COLPA, a settlement of the province and correghniento of Aymaraez in Peru'; annexed to the curacy ot Pituhuanca in the province of Cochabamba.

COLPAPIRHUA , a settlement of the province an^l corregimiento of Cochabamba in Peru ; annexed to the curacy of Tiquipaya.

COLPES, a settlem.ent of the province and government of Tucumán, in the district of its capital.

COLPI, a small river of the kingdom of Chile, It runs n. and enters the Quisu.

COLQUEMARCA, a settlement of the jrrovince and correghniento of Chumbivilcas in Peru.

COLQUEPATA, a settlement of tiie province and cori'egimienlo of Paucartambo in Peru; annexed to the curacy of its capital.

COLQUI, a settlement of the province and corregimiento of Cicasica in Peru ; annexed to the curacy of Mohosa in the province of Cochabamba.

COLQUIOC, a settlement of the province and corregimienlo of Caxatambo in Peru ; annexed to the curncy ofCaxacay.

(COLRAINE, a township in Hampshire county, Massachusetts, which contains 229 houses, and 1417 inhabitants,)

COLTA, a large lake of the province and forregimiento of Riobamba in the kingdom of Quito, near that city to the s. It is about two leagues in length from n, to s. and is of an oval figure. Its banks are covered with very fine rushes and eneax, or flags; but fish will not breed in it, owing to the coldness of the climate ; it has two very small streams, the one to the w. and passing very near to Riobamba, and the other to the s. entering the n. side of the river Gamote.

(COLUMBIA, a township in Washington county, district of Maine, on Pleasant river, adjoining Macliias on the 7i.e. and was formerly called Plantations No. 12 and 13. It was incorporated in 1796. The town of Machias lies 15 miles to the e. ; it is nine miles from Steuben.)

(Columbia County, in New York, is bounded n. by Rensselaer, s. by Dutchess, e. by the state of Massachusetts, and w. by Hudson river, which divides it from Albany county. It is 32 miles in length and 21 in breadth, and is divided into

eight towns, of which Hudson, Claverack, and Kinderhook, are the chief. It contained in 1790 27,732 inhabitants, and in 1796, 3560 electors.)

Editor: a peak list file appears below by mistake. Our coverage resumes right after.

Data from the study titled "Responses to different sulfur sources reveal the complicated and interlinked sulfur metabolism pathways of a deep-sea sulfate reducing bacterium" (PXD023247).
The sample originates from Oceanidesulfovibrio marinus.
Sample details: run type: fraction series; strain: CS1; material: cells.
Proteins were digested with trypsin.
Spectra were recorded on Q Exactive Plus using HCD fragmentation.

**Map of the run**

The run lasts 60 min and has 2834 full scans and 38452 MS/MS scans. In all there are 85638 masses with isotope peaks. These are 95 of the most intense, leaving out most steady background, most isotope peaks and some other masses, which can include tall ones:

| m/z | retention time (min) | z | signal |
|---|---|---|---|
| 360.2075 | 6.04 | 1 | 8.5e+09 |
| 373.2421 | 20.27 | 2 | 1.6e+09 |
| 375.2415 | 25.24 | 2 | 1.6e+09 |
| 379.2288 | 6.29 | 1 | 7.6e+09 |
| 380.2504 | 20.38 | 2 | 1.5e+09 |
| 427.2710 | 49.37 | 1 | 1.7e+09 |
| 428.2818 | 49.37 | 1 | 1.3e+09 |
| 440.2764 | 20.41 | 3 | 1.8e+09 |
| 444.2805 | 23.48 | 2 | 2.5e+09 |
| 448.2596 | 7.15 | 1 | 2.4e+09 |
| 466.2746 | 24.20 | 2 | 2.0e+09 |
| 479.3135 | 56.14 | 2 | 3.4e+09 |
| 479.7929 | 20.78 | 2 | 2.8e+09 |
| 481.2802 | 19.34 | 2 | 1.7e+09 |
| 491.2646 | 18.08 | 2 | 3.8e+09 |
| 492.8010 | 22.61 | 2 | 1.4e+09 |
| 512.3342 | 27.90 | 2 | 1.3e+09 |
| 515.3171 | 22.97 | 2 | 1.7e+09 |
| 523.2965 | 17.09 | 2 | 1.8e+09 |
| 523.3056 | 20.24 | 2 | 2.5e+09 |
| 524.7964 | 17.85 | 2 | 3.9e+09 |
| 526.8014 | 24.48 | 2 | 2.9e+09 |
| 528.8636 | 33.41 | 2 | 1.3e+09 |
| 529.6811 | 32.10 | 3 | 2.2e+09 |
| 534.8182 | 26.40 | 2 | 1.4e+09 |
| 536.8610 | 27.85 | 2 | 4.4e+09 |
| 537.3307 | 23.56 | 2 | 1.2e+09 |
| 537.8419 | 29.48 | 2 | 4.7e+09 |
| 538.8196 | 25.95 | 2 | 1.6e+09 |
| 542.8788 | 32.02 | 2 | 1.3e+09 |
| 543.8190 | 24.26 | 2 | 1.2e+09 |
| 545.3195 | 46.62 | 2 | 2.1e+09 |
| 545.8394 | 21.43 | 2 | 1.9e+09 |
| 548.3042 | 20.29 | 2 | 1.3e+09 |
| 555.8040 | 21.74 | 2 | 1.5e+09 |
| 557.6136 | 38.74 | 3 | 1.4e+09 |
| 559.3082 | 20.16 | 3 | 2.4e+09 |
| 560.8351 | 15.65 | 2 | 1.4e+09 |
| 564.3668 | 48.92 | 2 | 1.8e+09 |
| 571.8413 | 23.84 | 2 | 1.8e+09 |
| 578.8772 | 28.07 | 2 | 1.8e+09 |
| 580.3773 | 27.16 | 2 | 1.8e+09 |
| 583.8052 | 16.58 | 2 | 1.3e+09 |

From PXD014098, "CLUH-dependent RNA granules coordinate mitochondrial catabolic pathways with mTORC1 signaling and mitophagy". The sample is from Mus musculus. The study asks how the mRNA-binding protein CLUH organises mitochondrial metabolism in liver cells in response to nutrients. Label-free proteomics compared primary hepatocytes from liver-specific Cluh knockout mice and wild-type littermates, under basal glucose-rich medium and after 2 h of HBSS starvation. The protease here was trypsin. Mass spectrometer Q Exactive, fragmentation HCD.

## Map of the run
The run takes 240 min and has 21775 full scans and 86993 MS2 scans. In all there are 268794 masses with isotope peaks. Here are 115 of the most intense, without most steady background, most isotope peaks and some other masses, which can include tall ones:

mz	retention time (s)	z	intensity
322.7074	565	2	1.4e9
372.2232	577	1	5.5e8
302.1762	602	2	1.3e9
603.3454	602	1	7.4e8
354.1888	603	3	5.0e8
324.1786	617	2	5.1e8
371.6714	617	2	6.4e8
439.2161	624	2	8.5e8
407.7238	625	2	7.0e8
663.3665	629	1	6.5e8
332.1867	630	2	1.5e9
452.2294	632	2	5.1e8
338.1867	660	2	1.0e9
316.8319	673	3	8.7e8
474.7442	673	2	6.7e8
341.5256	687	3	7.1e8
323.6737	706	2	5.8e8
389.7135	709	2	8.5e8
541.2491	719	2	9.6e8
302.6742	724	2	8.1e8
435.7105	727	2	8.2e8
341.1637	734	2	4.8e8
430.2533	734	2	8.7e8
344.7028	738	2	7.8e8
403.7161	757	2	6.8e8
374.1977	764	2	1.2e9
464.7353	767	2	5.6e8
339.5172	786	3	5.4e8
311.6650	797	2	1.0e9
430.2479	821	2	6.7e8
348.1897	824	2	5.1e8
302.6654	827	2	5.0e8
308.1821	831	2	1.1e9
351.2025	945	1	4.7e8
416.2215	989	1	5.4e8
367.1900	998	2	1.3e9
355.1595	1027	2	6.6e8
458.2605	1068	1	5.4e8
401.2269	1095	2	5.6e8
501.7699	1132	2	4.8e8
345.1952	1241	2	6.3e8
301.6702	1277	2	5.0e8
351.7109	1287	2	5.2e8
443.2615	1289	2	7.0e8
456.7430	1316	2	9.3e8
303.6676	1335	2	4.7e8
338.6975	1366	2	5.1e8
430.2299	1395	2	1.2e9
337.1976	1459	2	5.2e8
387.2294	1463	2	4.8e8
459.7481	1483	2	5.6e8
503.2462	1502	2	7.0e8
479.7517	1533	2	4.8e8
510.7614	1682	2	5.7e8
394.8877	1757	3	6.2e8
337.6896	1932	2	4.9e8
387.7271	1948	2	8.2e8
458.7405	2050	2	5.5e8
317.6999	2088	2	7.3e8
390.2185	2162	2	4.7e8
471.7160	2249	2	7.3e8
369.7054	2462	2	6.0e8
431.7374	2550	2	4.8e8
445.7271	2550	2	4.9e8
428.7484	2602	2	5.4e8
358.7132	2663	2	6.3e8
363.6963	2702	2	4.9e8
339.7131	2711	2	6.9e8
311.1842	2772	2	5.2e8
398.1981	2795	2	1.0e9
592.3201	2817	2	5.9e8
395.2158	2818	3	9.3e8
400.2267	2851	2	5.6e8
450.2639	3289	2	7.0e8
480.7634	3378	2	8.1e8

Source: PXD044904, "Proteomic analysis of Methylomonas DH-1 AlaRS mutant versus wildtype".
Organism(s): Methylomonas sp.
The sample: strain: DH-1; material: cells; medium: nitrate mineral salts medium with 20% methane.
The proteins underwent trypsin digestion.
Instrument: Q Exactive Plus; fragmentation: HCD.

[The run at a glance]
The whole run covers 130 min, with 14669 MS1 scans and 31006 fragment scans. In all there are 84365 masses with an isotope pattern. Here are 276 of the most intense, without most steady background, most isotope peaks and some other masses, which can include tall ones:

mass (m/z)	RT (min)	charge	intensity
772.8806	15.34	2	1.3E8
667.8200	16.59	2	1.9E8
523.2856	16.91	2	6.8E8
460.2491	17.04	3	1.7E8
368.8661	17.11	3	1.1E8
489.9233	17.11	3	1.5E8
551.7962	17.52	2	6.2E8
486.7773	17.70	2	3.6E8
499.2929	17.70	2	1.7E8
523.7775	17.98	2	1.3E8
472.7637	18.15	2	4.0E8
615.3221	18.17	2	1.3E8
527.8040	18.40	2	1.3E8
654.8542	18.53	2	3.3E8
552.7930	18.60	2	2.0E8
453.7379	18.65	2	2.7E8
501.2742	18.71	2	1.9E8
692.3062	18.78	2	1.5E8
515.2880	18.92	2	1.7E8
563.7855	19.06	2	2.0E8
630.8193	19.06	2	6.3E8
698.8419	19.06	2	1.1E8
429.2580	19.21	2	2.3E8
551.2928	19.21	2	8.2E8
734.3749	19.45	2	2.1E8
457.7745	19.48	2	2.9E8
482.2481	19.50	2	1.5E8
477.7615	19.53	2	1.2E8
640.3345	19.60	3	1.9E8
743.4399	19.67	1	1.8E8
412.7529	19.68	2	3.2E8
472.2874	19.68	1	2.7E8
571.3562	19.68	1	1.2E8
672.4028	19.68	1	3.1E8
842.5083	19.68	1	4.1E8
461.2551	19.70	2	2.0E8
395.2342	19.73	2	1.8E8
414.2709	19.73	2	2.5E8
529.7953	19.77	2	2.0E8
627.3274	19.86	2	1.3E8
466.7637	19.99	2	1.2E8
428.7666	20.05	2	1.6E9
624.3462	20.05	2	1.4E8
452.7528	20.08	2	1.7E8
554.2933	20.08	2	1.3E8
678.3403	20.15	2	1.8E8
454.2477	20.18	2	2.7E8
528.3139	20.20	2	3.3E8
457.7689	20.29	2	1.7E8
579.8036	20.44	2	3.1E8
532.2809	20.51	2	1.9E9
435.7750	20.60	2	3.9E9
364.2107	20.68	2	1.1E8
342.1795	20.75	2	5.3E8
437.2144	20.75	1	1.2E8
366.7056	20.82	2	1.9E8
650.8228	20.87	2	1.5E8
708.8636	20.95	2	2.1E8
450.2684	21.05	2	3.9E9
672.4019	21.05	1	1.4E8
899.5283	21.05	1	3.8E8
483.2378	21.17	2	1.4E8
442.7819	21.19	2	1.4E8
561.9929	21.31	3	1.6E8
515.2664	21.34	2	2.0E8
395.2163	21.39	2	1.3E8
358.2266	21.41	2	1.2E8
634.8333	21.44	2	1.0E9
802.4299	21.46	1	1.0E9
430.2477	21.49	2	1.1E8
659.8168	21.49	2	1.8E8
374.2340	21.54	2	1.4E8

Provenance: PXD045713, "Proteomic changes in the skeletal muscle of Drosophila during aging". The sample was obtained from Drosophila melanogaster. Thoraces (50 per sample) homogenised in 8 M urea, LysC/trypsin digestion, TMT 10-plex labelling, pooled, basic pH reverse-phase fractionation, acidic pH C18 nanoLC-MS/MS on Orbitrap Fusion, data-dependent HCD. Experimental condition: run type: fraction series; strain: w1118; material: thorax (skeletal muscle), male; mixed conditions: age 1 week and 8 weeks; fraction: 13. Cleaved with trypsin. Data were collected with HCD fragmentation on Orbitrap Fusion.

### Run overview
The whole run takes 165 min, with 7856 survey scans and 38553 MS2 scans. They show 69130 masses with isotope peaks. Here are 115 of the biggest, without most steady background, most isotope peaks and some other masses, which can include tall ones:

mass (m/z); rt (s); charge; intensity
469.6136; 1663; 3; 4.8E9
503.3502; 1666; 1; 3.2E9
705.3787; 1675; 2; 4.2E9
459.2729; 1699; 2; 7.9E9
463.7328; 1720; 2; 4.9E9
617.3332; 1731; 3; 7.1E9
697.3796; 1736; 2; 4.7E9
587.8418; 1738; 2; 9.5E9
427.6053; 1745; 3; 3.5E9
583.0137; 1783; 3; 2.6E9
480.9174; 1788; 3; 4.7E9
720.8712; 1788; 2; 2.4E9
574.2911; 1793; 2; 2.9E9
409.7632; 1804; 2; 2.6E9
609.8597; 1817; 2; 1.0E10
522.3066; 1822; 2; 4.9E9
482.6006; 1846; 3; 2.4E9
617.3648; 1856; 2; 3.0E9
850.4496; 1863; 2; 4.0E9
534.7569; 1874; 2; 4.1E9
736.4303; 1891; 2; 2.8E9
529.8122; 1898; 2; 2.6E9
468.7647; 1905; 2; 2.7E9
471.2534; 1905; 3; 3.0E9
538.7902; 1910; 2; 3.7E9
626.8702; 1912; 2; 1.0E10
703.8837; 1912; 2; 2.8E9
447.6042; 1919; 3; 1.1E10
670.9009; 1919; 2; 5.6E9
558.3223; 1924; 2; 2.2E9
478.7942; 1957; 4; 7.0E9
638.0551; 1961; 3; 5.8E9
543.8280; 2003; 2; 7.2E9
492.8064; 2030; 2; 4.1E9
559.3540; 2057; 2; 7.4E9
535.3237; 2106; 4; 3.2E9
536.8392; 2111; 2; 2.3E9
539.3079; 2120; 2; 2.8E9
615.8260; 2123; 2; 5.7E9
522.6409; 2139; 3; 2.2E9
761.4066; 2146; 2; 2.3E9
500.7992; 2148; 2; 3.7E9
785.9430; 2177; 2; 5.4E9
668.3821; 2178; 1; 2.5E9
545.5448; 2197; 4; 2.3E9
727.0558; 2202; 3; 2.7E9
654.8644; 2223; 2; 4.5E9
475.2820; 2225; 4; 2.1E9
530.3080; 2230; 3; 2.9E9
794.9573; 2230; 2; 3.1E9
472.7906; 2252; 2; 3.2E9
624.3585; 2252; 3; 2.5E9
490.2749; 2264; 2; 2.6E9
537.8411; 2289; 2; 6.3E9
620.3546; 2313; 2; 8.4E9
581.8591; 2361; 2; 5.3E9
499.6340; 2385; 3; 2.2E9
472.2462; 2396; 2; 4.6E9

(Columbia College. See New York City.)

(Columbia, Territory of. See Washington, or the Federal City.)

(Columbia, a post-town, the capital of Kershaw county, and the seat of government of S. Carolina. It is situated in Camden district, on the e. side of the Congaree, just below the confluence of Saluda and Broad rivers ; the streets are regular, and the town contains upwards of 70 houses. The public offices have, in some measure, been divided, for the accomodation of the inhabitants of the lower counties, and a branch of each retained in Charlestown. It lies 115 miles «. n. u\ of Charlestown, .35 s. w. of Camden, 85 from Augusta in Georgia, and 678 s. u\ of Philadelphia. Jjat. 33° 58' n. Long. 8° 5' ay.)

(Columbia, a flourishing po.st-town in Goochland county, Virginia, on the «. side of James river, at the mouth of the Rivanna. It contains about 40 houses, and a warehouse for the inspection of tobacco. It lies 45 miles above Richmond, 35 from Charlottesville, and 328 s. w. of Philadelphia.)

(Columbia, atown newly laid out in Lancaster county, Pennsylvania, on the n. e. bank of Susquehannah river, at Wright’s ferry, 10 miles w. of Lancaster, and 76 to. by n. of Philadelphia.)

(Columbia County, in the upper district of Georgia, is bounded by Savannah e. on the n. e, and e. which separates it from the state of S. Carolina, w. of Richmond county. Its shape is very irregular.)

(Columbia, a town on the «. w. territory, on the «. bank of Ohio river, and on thezo. side of the mouth of Little Miami river; about six miles s. e. by e. of fort W ashington, eight e. by s. of Cincinnati, and 87 n. by w. of Lexington in Kentucky. Lat. 38° 44' ? 2 .)

COMACARI, a large river of the kingdom of Nuevo Mexico.

COMACHUEN, Santa Maria de, a settlement of the head settlement of Siguinan, and akaidia mayor of Valladolid, in the province and bishopric of Mechoacan, with 25 families of Indians, whose only occupation is in making saddletrees. Two leagues from its head settlement.

COMAGRE, a very small, barren, and desert island of the N. sea, on the coast of the province and government of Darien, and nearly to the s. of the island of Pinos.

COMALA, a settlement of the head settlement